Summary: Determining what top-level template, if any, has been used to create a DICOM Structured Report can be non-trivial. Some SOP Classes require a single template, and an explicit Template ID is supposed to always be present, but if isn't, the coded Document Title is a starting point, but is not always unambiguous.
When Structured Reports were introduced into DICOM (Supplement 23), the concept of a "template" was somewhat nebulous, and was refined over time. Accordingly, the requirement to specify which template was used, if any, to author and format the content, was, and has remained, fairly weak.
The original intent, which remains the current intent, is that if a template was used, it's identity should be explicitly encoded. A means for doing so is the Content Template Sequence. Originally this was potentially encoded at each content item, but was later clarified by CP 452. In short, the identification applies only to CONTAINER content items, and in a particular to the root content item, and consists of a mapping resource (DCMR, in the case of templates defined in PS 3.16), and a string identifier.
The requirement on its presence is:
"if a template was used to define the content of this Item, and the template consists of a single CONTAINER with nested content, and it is the outermost invocation of a set of nested templates that start with the same CONTAINER"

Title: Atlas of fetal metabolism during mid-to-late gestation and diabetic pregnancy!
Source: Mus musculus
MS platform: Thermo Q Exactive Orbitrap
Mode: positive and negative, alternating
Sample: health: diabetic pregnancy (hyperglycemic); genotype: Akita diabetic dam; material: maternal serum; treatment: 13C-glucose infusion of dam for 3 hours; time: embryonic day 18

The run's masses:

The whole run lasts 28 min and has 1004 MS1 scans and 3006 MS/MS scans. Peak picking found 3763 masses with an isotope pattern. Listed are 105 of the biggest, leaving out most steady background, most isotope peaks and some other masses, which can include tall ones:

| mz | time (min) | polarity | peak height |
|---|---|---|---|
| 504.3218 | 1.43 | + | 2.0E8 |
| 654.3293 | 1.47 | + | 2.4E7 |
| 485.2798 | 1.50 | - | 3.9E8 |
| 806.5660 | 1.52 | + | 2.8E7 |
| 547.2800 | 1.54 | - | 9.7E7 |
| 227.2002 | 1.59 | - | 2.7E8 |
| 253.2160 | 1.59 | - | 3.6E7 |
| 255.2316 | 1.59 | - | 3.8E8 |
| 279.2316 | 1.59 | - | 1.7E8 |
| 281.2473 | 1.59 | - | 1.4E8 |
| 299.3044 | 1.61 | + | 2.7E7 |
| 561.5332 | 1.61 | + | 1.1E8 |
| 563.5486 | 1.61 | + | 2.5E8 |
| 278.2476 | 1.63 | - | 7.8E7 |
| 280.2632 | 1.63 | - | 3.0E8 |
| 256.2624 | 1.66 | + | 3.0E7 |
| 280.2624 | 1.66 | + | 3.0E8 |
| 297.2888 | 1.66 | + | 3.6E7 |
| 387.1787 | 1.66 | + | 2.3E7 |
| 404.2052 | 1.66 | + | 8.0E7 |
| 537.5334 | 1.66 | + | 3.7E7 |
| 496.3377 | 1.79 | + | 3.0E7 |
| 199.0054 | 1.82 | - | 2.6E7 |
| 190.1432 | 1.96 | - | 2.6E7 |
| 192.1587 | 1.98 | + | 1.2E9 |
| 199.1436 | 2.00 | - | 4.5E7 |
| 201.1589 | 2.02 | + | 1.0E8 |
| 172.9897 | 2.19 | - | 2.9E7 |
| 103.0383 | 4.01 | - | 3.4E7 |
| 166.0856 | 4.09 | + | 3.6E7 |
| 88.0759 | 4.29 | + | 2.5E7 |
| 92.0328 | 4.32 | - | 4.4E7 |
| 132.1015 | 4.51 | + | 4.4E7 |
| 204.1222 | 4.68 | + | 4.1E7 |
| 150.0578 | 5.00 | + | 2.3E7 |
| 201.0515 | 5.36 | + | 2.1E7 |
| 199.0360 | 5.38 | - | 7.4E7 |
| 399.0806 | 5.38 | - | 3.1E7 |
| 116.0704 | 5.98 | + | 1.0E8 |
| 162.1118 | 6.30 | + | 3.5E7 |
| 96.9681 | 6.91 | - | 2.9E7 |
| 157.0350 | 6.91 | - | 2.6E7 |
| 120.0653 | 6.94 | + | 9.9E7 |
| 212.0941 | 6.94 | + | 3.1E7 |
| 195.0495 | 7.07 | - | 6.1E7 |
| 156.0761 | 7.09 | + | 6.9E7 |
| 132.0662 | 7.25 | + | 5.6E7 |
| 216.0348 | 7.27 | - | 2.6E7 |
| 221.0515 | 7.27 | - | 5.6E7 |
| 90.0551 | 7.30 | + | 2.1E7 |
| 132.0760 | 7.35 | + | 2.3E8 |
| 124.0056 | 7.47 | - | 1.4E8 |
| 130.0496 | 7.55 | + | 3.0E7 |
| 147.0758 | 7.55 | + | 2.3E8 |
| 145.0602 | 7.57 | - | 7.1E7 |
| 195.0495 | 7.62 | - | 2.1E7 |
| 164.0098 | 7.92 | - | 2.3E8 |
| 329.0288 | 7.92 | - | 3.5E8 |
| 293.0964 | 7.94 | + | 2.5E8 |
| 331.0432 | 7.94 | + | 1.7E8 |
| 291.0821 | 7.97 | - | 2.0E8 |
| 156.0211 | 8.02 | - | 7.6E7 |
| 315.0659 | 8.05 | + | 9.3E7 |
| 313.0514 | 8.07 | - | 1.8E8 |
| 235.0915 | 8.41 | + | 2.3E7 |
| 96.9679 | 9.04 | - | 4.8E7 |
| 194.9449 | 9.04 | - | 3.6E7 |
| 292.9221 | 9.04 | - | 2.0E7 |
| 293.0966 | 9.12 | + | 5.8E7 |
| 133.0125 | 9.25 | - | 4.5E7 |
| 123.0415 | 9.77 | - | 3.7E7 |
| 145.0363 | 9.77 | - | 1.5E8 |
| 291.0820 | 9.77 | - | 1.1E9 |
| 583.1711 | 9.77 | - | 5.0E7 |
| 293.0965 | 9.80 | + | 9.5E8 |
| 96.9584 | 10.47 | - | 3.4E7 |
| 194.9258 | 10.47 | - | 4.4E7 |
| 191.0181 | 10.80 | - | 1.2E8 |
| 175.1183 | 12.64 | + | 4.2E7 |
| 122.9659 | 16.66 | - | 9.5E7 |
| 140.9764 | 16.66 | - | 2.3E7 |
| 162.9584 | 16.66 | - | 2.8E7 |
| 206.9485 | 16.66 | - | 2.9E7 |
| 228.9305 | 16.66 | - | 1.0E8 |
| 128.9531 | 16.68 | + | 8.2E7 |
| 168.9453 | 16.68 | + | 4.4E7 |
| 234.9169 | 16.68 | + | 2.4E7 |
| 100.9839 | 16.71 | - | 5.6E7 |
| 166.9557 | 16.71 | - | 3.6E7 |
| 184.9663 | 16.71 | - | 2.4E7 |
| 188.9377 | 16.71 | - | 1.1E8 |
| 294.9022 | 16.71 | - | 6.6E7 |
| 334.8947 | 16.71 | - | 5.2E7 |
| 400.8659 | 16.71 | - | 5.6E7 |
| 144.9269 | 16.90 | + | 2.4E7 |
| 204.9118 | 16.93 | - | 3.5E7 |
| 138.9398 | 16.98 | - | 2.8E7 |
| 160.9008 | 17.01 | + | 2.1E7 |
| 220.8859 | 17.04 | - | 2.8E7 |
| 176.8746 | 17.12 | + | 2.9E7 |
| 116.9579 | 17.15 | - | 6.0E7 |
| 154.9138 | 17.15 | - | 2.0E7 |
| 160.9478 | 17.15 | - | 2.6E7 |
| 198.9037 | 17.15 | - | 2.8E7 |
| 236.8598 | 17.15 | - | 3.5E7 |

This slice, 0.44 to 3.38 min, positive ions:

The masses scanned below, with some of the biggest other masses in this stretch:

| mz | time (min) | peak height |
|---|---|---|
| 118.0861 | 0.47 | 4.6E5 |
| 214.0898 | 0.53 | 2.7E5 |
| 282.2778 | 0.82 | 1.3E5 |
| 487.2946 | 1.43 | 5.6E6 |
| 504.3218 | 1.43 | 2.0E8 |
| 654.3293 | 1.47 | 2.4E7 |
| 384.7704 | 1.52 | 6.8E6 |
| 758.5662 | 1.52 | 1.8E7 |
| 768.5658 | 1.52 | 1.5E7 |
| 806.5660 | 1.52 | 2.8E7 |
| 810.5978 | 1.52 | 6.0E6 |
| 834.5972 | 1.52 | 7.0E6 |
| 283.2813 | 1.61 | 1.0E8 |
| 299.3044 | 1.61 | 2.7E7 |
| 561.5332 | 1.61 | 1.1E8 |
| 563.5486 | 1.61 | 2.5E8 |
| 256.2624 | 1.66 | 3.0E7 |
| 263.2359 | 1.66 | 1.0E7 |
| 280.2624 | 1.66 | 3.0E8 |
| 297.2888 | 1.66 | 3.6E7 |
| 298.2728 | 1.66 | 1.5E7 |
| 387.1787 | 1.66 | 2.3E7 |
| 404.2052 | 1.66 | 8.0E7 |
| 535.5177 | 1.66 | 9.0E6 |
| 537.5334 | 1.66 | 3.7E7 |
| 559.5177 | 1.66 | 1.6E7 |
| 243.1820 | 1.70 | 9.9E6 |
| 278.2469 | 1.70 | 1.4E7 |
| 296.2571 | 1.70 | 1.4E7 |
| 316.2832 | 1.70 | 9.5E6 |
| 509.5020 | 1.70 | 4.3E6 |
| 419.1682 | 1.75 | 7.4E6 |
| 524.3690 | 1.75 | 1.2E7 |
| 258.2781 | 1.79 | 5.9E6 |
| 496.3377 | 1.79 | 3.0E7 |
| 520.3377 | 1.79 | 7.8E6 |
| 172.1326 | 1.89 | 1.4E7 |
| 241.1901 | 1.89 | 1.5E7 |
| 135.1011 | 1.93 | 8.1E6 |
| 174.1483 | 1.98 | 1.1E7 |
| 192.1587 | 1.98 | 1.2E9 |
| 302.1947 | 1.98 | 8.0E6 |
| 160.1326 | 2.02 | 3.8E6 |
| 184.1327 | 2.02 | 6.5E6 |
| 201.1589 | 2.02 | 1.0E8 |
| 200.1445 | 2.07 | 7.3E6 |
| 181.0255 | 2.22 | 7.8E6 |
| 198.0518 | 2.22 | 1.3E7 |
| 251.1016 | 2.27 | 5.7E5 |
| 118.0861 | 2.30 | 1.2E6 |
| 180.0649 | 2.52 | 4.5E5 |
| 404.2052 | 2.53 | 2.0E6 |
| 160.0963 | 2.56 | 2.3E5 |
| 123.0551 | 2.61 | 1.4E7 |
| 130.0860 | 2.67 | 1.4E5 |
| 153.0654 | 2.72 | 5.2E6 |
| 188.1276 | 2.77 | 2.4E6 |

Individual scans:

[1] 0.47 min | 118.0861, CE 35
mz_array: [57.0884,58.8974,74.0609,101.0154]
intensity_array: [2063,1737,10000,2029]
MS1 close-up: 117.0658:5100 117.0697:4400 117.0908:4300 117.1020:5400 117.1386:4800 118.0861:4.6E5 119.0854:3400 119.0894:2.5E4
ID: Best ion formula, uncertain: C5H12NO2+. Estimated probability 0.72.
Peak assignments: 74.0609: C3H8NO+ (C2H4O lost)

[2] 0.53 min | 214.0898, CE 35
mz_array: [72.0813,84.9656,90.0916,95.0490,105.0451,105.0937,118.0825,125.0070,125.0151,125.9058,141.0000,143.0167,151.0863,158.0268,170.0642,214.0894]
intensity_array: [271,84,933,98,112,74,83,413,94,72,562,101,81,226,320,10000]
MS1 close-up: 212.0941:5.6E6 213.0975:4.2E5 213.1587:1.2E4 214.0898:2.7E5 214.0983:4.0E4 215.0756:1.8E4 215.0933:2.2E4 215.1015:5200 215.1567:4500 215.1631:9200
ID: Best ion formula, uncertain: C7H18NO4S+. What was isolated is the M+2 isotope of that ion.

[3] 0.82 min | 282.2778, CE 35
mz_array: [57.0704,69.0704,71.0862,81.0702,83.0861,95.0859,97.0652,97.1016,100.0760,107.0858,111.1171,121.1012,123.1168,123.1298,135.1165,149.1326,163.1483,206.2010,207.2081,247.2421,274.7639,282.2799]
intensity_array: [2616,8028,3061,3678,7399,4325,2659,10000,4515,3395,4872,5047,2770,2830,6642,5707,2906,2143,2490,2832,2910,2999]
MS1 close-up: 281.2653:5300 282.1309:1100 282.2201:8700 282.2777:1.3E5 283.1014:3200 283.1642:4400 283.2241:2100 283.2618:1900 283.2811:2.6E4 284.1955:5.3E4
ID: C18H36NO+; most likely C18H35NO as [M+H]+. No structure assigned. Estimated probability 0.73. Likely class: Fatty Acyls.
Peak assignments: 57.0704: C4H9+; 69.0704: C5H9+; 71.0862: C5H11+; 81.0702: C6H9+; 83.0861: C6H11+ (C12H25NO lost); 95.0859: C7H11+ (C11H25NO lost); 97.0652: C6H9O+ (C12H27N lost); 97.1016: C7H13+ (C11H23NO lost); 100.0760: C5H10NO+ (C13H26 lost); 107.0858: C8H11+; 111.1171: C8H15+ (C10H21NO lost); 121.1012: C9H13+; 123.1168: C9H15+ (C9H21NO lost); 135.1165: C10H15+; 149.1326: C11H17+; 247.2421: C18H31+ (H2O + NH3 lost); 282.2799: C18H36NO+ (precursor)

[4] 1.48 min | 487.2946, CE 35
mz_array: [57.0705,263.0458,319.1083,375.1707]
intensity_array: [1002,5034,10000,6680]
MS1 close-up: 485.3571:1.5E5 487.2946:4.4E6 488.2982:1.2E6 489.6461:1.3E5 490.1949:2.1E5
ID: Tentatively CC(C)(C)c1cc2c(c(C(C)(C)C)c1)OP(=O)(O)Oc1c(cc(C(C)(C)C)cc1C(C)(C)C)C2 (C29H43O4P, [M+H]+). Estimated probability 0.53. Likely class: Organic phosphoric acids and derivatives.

Since the document root is always a container, whenever one of the templates that defines the entire content tree of the SR is used, then by definition, an explicit Template ID is required to be present.
That said, though most SR producers seem to get this right, sometimes the Template ID is not present, which presents a problem. I don't think this can be excused by lack of awareness of the requirement, or of failure to notice CP 452 (from 2005), since the original requirement in Sup 23 (2000) read:
"Required if a template was used to define the content of this Item".
Certainly CP 452 made things clearer though, in that it amended the definition to not only apply to the content item, but also "its subsidiary" content items.
Some SR SOP Classes define either a single template that shall be used, the KOS being one example, the CAD family (including Mammo, Chest and Colon) CAD being others. So, even if an explicit Template ID is not present, the expected template can be deduced from the SOP Class. Sometimes though, such instances are encoded as generic (e.g., Comprehensive) SR, perhaps because an intermediate system did not support the more specific SOP Class, and so one still needs to check for the template identifier.
In the absence of a specific SOP Class or an explicit template identifier, what is a poor recipient to do? One clue can be the concept name of the top level container content item, which is always coded, and always present, and which is referred to as the "document title". In many cases, within the scope of PS 3.16, the same coded concept is used only for a single root template. For example, (122292, DCM, "Quantitative Ventriculography Report”) is used only for TID 3202. That's helpful, at least as long as nobody other than DICOM (like a vendor) has re-used the same code to head a different template.